3. My FP doesn’t deal with emergencies…off to the urgent care or the emergency room. Walmart is definitely more cheaper than the ER.

    4. My FP isn’t the best provider for my atypical asthma. He got it wrong the first time and instead of a proper treatment plan, he told me to quit running. My pulmonologist kept me on the track and will even see me during a flair up.

    5. My FP can only treat my depression with drugs. A psychologist can help me understand the underlying cause for a drug free solution.

    6. A nurse practitioner with help from the radiologist and lab is more than qualified for cancer screening and much cheaper.

    7. My FP offered pills when I was having trouble with insomnia. The CBT I found on the internet solved the problem without medication.

  • Surgical Resident

    Blake,

    I think even putting “mid-level providers” in the same sentence as naturopathic “medicine” is an insult to all the PA’s and Nurse practitioners out there. You might as well go to a wizard for your problems.

  • Frank Bauer

    On the whole I like this post for it’s declaration that new business models are needed in primary care. I do, however, take issue with the linked paper purporting to explain why medical students avoid primary care.

    As a medical student I can tell you, based on a great number of conversations with other students, that financial reasons most certainly are a cause of reduced primary care recruitment. And these financial reasons also most certainly include exorbitant debt.

    I strongly dislike this paper because it has been used by many to justify the yearly 5% increases to medical school cost of attendance. The reason being that since debt is not the culprit behind poor PCP recruitment, hey, what does it matter if cost of attendance increases?

    The reality seems to be that poor recruitment is a multi-factorial problem, with all the pieces described in this article.

    I’m on board for making new business models, but most definitely not on board for statements downplaying the harsh reality of medical student debt.

  • j.

    The good physicians are better than any PA, NP or ND. My FP is both a PharmD and MD and is a self-taught naturalist. He understands medicine enough to know that it is not an “end all” and does use prevention, lifestyle changes, and natual supplements as first line, unless progression of disease demands allopathic intervention, and even then will recommend supplements. For example pain relief: he recommends a three supplement combination of Vita D3, Zyflamend and Neprinol, which works better than some prescription medications without the “drugged” feeling, and patients love the fact that they are not taking a “drug”. He spends at least 20-30 min per patient. Because he is not able to make enough money to even paint his house on the insurance reimbursement and he is retirement age, this year he will be putting a membership fee on his practice and may also going “insurance free”. He doesn’t see any other way as he is taking a well below average salary. He wants to continue doing medicine the “right way”, but sees the need to make ends meet and save for retirement when he finally is able to retire.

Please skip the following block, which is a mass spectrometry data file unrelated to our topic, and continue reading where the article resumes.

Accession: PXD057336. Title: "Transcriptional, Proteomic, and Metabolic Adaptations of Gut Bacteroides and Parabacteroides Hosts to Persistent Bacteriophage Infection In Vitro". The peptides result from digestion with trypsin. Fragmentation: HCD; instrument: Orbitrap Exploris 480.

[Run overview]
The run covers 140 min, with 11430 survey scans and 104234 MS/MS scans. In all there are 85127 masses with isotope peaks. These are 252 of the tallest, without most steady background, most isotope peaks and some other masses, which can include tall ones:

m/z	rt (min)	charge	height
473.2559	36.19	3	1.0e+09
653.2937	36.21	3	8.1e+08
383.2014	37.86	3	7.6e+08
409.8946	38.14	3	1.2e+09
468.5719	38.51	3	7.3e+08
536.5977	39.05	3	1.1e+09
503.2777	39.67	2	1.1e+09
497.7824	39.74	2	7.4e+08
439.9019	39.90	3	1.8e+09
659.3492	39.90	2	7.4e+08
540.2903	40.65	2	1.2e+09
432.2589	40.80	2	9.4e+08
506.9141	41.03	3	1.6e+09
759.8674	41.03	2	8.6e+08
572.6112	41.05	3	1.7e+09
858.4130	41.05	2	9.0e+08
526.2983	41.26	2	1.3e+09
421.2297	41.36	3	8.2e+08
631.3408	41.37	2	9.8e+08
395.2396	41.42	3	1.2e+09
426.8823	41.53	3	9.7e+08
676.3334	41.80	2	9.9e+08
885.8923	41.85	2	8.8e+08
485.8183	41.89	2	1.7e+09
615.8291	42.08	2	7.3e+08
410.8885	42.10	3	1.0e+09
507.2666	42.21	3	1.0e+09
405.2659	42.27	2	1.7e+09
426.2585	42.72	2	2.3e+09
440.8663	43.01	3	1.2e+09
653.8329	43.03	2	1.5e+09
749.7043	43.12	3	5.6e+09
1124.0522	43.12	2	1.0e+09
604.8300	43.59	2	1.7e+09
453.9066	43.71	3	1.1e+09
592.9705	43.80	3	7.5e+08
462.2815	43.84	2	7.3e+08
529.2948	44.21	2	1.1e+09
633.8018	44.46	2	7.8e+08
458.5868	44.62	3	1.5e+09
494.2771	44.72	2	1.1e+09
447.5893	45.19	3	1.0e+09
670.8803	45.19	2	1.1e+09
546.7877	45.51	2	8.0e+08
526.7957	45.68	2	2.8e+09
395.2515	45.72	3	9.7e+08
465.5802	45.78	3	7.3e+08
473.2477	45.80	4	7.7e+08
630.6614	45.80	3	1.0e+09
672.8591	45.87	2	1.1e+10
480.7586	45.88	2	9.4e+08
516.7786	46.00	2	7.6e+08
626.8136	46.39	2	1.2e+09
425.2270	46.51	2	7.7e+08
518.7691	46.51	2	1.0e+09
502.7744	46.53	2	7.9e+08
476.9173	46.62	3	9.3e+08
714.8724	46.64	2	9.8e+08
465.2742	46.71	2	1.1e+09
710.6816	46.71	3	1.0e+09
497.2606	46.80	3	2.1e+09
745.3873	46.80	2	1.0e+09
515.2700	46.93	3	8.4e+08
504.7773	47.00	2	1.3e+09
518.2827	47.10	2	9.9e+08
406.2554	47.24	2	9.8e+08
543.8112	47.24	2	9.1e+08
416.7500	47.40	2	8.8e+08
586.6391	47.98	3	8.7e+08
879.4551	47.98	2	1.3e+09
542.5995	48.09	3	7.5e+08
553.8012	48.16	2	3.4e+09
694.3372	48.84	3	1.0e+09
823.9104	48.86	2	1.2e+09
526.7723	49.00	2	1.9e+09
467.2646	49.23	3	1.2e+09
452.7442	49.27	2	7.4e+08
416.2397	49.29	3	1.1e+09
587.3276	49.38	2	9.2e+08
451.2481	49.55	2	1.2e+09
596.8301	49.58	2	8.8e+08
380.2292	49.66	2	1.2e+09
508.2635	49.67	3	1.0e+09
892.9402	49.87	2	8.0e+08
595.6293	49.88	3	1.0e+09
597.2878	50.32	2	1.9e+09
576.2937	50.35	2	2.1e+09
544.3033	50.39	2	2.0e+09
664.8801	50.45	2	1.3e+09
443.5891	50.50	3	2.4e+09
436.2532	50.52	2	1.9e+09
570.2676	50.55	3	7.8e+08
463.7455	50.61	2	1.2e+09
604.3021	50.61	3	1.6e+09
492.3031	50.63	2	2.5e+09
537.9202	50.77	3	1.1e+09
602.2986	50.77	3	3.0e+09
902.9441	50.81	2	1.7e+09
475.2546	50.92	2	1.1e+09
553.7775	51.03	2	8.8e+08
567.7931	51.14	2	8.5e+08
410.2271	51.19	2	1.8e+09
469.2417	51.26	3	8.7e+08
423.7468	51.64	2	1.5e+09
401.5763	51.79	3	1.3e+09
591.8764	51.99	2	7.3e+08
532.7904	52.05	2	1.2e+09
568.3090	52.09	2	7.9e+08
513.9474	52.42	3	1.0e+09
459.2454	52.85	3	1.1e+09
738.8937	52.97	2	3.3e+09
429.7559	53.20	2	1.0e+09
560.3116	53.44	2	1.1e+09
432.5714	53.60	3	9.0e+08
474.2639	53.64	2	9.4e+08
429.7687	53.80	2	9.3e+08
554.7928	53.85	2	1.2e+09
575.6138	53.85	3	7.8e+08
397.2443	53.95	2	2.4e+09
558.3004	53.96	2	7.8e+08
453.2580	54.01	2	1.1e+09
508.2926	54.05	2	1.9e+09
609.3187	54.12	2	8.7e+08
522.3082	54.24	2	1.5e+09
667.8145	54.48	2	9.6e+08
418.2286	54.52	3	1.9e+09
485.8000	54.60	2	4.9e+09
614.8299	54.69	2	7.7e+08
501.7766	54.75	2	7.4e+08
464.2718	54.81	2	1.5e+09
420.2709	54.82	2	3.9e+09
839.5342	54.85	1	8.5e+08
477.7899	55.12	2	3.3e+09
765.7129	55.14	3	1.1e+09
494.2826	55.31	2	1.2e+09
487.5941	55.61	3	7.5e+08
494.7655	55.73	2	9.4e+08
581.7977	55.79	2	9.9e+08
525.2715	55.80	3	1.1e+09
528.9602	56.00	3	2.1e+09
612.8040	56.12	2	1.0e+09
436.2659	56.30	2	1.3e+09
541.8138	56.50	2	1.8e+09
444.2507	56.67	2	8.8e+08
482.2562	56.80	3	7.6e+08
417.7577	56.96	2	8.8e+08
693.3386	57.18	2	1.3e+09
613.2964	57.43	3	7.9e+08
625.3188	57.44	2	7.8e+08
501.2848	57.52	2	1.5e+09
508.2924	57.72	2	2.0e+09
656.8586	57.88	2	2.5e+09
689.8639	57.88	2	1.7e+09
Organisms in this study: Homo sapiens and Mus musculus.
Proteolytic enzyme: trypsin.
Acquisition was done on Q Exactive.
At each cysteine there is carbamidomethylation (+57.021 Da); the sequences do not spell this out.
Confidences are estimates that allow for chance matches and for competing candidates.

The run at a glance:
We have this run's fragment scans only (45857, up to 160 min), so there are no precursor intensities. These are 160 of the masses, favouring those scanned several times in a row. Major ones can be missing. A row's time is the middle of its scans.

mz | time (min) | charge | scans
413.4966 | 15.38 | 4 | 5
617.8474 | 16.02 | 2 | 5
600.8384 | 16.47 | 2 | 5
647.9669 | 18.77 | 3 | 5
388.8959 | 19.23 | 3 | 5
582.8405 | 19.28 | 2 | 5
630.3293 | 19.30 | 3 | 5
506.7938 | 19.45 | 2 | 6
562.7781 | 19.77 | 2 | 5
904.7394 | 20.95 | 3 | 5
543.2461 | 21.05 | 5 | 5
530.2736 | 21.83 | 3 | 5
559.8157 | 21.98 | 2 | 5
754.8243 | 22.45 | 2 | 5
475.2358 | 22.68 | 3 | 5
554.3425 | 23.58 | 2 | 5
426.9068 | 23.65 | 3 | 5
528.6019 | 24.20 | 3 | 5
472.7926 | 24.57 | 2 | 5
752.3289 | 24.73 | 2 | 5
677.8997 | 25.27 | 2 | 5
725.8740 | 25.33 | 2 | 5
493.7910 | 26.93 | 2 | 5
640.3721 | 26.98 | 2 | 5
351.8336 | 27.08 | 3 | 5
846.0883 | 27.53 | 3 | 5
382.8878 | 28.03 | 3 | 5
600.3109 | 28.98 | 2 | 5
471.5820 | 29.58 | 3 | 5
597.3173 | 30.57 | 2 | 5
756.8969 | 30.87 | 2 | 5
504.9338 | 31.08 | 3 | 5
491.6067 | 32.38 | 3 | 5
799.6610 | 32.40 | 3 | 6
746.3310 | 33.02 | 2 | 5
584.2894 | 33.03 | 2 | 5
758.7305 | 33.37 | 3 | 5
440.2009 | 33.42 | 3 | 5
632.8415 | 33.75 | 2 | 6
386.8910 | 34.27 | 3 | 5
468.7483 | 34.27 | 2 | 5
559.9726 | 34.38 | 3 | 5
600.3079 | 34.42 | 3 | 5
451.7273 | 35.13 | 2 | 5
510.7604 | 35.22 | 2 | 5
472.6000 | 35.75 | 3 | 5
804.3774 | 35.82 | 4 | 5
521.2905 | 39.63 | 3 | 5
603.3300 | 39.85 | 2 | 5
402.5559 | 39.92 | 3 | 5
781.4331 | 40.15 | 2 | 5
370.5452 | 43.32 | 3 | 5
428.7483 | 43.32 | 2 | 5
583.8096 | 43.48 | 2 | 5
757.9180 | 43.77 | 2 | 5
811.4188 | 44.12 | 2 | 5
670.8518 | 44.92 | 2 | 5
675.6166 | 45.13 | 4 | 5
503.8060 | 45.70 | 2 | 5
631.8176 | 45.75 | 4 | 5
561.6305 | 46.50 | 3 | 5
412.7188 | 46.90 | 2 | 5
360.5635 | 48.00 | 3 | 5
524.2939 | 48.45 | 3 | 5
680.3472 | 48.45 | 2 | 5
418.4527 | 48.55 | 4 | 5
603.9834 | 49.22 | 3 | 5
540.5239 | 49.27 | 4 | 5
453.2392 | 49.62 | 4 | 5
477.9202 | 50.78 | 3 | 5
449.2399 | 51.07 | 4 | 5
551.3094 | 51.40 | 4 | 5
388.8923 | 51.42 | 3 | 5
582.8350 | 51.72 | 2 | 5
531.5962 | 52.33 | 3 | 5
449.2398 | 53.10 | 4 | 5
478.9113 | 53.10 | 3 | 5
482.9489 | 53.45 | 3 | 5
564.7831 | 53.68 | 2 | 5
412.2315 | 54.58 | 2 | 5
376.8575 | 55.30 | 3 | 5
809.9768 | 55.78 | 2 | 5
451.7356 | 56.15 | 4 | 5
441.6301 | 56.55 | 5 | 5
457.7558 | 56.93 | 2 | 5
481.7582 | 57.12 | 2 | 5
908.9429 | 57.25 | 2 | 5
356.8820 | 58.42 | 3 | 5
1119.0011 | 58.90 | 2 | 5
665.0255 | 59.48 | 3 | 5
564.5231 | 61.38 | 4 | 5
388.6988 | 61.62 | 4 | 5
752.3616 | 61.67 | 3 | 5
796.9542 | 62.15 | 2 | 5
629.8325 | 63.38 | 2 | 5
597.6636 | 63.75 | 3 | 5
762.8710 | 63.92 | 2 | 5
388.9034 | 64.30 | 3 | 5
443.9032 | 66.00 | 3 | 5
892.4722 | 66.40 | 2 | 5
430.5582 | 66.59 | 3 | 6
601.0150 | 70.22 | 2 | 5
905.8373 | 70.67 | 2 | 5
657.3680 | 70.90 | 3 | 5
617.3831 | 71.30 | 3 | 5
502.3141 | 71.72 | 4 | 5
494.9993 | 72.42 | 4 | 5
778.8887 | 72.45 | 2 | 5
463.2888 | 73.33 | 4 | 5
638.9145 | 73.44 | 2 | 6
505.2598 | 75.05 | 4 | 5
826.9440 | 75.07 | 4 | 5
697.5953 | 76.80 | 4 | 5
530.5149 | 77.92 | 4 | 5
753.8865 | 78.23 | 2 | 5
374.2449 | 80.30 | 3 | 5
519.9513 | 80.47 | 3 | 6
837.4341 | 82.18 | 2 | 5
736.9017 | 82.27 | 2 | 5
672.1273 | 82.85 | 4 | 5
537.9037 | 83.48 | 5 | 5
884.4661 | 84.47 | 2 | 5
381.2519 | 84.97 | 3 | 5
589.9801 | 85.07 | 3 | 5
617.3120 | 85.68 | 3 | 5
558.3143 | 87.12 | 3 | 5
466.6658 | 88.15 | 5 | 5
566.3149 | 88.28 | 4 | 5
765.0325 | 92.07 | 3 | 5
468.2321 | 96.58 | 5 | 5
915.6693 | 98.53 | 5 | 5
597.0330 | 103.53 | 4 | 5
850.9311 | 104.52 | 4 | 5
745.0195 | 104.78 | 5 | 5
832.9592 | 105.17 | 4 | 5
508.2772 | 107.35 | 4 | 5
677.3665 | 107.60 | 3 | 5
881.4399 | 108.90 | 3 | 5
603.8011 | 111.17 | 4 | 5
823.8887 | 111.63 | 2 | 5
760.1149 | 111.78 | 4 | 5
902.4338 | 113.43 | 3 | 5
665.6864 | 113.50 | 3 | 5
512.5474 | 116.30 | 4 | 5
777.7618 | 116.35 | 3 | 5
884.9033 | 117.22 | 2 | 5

• csmith

    Set aside 10% of insurance premiums as a capitated payment to primary care. If healthcare spending is $2.1trillion for 300 million people that would equal $700 per patient on average going to primary care physicians. That would more than double primary care revenue and your physician would be glad to call in prescriptions, exchange emails, do web visits to get your business, etc.They could also implement chronic disease management and extended office hours with this money thereby preventing many urgent/emergent care visits.

  • Blake

    I think it’s funny that I somehow offended both sides of the spectrum with what was my attempt to be moderate and unoffensive.
    Fray– All of your counters can be summed up by “a specialist does it better than my FP”. I find that hardly informative. FPs often don’t do the things you listed because they frankly don’t have the time for it and because FP residencies were designed to be “jack of all trades, master of none”. Most programs were designed primarily for rural areas where there are few of the specialists you mention. Also, contrasting your FP with those examples–many of which used M.D.s (the pulmonologist (MD), the NP with help from a radiologist (MD), ER = MD)–says nothing of the value of MDs;it simply says that you don’t like your FP. Even still, the fact that an FP can do all of those things you listed is a merit to the field, while naturopaths can do very few of the things you listed. That isn’t to say naturopaths can’t do anything; I’m not trying to be inflammatory. I know naturopaths are trained in acupuncture, massage, nutrition, counseling, and some didactic training in pathology. I am also sure that they offer those services respectfully, at a leisurely pace, and always with a smile on their face. It would be great if many MD practices could learn to do that on a regular basis. But the fact is while that acupuncture, massage, etc. are helpful and can be preventative of disease, very little science indicates that they are of much value in the primary treatment of disease. That’s also while focusing on the good stuff and neglecting all the homeopathy, iridology, and other unproven methodologies they use.